Who were the first humans to discover the Americas? Were they Asians coming accress the Bering Strait, or Europeans crossing the North Atlantic in boats? A new scholarly books pours oil into this heated debate:
Who were the first humans to inhabit North America? According to the now-familiar story, mammal hunters entered the continent some 12,000 years ago via a land bridge that spanned the Bering Sea. The presence of these early New World people was established by distinctive stone tools belonging to the Clovis culture. But are the Clovis tools Asian in origin? Drawing from original archeological analysis, paleoclimatic research and genetic studies, noted archeologists Dennis J. Stanford and Bruce A. Bradley challenge the old narrative and, in the process, counter traditional—and often subjective—approaches to archeological testing for historical relatedness. The authors apply rigorous scholarship to a hypothesis that places the technological antecedents of Clovis in Europe and posits that the first Americans crossed the Atlantic by boat and arrived earlier than previously thought. Supplying archeological and oceanographic evidence to support this assertion, the book dismantles the old paradigm while persuasively linking Clovis technology with the culture of the Solutrean people who occupied France and Spain more than 20,000 years ago.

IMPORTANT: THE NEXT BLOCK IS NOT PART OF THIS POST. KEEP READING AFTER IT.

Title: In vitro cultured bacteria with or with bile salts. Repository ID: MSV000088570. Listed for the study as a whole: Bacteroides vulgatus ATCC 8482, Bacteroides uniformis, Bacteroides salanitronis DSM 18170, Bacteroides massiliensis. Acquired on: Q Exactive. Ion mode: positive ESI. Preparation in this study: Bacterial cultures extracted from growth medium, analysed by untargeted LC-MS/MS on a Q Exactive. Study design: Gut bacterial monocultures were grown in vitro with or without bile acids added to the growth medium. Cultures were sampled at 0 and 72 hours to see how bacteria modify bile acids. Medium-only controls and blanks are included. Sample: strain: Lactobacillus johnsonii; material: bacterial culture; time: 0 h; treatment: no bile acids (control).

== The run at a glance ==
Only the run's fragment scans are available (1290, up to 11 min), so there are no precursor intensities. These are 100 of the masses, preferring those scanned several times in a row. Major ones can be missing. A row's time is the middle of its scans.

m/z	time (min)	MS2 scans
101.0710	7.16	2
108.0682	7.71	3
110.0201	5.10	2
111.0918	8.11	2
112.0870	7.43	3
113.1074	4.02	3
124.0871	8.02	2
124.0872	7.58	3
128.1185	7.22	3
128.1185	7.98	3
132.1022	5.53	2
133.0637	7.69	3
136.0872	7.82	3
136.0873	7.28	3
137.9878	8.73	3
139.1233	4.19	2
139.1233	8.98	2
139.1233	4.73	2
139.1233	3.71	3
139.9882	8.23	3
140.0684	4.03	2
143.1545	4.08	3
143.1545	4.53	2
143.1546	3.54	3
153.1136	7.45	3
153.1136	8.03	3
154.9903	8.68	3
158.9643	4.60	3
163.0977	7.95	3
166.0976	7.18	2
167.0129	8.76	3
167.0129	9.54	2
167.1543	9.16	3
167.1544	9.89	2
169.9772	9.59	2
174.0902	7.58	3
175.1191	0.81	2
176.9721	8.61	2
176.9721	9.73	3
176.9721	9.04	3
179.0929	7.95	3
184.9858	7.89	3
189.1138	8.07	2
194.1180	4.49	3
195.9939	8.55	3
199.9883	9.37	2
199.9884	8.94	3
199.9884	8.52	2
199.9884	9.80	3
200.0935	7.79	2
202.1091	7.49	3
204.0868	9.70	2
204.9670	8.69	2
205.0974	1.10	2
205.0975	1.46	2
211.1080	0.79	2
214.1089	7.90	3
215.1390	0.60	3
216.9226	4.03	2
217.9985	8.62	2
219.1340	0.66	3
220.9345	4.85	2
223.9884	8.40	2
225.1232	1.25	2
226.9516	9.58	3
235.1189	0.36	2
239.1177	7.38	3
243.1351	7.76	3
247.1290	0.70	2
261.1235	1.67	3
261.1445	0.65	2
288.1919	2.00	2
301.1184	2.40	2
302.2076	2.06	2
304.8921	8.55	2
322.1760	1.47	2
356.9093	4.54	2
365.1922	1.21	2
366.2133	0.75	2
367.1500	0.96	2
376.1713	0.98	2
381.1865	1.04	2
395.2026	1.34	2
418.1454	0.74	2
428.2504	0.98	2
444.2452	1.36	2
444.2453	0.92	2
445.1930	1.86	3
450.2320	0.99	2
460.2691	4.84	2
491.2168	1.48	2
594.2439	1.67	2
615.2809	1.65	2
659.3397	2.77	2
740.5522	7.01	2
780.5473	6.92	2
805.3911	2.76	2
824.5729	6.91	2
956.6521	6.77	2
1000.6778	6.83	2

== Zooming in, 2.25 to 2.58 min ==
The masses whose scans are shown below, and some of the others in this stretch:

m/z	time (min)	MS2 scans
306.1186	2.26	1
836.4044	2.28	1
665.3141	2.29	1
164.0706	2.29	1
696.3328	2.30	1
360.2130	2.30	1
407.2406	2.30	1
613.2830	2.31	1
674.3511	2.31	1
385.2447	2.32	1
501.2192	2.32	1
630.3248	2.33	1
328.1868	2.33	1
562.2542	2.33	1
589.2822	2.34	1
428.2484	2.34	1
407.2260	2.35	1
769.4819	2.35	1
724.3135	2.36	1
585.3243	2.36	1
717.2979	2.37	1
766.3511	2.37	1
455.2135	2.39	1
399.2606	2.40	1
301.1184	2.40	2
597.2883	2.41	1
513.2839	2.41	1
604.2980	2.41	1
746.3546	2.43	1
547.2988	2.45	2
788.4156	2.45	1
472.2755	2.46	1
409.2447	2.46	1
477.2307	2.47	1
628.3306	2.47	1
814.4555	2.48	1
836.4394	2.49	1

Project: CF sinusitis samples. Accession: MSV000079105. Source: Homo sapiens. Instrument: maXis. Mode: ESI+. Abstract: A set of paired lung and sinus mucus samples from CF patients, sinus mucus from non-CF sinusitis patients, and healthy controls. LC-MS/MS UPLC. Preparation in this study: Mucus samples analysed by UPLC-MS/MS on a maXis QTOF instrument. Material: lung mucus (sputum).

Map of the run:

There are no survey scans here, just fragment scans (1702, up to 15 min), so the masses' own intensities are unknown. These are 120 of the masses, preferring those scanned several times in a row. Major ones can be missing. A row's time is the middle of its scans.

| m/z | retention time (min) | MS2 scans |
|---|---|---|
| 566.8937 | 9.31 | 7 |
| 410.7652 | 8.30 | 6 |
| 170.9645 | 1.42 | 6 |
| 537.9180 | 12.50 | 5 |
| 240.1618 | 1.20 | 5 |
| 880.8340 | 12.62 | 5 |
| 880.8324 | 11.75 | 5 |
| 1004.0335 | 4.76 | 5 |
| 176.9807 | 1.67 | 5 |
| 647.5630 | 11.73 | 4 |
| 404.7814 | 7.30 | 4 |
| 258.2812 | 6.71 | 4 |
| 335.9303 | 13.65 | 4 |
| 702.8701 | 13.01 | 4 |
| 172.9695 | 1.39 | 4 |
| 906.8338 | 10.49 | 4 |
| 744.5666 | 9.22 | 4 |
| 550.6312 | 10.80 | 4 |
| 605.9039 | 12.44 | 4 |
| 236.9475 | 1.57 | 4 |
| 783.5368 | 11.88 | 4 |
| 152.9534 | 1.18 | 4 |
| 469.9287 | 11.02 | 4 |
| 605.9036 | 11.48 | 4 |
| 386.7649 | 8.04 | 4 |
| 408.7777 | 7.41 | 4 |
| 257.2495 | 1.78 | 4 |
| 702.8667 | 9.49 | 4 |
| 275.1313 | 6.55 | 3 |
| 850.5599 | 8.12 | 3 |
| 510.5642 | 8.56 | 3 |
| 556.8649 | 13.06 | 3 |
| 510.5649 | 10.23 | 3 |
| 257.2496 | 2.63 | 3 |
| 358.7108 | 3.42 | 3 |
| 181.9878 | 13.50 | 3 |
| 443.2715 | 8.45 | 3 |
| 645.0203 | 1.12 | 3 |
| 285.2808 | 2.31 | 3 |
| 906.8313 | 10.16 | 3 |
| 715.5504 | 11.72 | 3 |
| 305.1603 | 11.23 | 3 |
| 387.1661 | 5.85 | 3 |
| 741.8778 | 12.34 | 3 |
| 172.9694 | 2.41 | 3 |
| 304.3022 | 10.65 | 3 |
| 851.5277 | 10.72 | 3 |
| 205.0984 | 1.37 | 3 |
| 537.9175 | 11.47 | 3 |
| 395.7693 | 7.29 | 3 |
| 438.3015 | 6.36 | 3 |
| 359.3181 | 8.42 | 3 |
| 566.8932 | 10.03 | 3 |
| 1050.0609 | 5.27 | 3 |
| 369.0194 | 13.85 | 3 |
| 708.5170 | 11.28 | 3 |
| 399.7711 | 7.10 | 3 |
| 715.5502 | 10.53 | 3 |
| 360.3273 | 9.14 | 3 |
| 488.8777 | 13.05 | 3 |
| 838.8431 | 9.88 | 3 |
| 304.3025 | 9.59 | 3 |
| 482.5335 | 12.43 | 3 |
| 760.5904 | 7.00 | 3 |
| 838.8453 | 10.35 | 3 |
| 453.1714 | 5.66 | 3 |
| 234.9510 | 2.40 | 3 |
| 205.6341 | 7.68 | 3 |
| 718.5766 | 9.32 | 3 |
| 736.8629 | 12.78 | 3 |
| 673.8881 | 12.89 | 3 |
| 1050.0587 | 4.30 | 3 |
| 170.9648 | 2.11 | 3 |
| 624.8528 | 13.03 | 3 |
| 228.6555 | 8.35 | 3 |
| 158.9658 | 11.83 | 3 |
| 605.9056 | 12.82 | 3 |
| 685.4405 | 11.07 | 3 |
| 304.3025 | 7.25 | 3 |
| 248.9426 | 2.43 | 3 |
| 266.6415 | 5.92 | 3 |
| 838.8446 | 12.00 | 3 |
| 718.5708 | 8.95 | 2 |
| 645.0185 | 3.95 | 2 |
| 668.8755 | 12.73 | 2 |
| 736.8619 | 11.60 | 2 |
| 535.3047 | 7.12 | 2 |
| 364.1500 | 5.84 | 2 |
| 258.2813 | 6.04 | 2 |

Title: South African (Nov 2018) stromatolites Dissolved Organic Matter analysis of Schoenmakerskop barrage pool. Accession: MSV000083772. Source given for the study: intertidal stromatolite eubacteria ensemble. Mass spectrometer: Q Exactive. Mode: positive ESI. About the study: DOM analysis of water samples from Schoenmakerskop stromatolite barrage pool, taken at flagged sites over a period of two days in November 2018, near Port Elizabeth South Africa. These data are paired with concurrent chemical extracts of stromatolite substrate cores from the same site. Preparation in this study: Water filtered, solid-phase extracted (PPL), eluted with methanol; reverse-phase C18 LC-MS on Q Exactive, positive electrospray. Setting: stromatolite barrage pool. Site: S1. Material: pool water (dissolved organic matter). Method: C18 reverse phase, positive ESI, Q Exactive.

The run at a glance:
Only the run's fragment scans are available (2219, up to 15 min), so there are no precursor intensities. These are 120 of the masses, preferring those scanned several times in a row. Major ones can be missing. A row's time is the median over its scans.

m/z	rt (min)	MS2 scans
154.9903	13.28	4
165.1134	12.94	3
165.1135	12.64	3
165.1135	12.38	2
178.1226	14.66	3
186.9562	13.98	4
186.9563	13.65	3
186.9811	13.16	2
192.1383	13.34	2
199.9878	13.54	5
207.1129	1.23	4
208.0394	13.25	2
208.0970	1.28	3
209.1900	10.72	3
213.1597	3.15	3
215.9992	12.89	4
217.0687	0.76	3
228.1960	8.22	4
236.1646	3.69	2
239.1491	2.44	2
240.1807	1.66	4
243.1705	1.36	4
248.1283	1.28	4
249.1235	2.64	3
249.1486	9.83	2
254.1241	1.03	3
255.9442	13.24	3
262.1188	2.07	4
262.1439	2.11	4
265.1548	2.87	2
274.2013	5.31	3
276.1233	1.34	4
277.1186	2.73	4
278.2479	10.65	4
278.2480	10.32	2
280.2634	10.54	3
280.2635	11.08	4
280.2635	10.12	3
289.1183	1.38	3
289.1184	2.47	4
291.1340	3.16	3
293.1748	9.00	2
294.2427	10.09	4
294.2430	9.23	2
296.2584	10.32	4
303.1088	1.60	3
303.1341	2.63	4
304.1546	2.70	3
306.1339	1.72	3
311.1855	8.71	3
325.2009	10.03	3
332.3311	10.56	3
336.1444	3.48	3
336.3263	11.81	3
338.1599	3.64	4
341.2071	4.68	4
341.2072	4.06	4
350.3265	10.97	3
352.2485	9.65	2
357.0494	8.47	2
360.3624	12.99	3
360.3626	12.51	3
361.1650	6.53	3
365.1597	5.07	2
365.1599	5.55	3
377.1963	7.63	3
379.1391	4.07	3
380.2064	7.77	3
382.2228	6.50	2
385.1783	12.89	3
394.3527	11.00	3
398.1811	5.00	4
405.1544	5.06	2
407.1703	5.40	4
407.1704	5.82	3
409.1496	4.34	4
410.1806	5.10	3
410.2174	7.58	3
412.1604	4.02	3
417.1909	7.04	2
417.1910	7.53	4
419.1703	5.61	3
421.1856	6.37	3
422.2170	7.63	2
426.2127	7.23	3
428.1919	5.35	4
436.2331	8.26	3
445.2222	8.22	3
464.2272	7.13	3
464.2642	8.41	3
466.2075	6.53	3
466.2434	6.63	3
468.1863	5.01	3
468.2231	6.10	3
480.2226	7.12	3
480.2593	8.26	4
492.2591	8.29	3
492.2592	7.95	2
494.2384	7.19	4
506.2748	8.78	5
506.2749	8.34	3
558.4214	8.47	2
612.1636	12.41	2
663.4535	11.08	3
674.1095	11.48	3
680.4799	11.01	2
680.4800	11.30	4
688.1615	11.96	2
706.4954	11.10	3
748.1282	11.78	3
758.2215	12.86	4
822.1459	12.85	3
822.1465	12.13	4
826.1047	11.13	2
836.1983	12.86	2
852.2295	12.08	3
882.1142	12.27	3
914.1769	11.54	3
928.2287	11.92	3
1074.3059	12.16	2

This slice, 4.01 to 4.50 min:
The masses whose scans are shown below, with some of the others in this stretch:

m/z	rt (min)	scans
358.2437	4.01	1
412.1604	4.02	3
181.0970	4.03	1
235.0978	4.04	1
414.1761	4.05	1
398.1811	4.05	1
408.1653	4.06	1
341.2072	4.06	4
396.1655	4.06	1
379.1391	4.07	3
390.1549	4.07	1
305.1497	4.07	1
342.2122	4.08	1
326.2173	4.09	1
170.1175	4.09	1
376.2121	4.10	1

In this context, you might also be interested in our video on The Mystery of the First American: The Saga of the Kennewick Man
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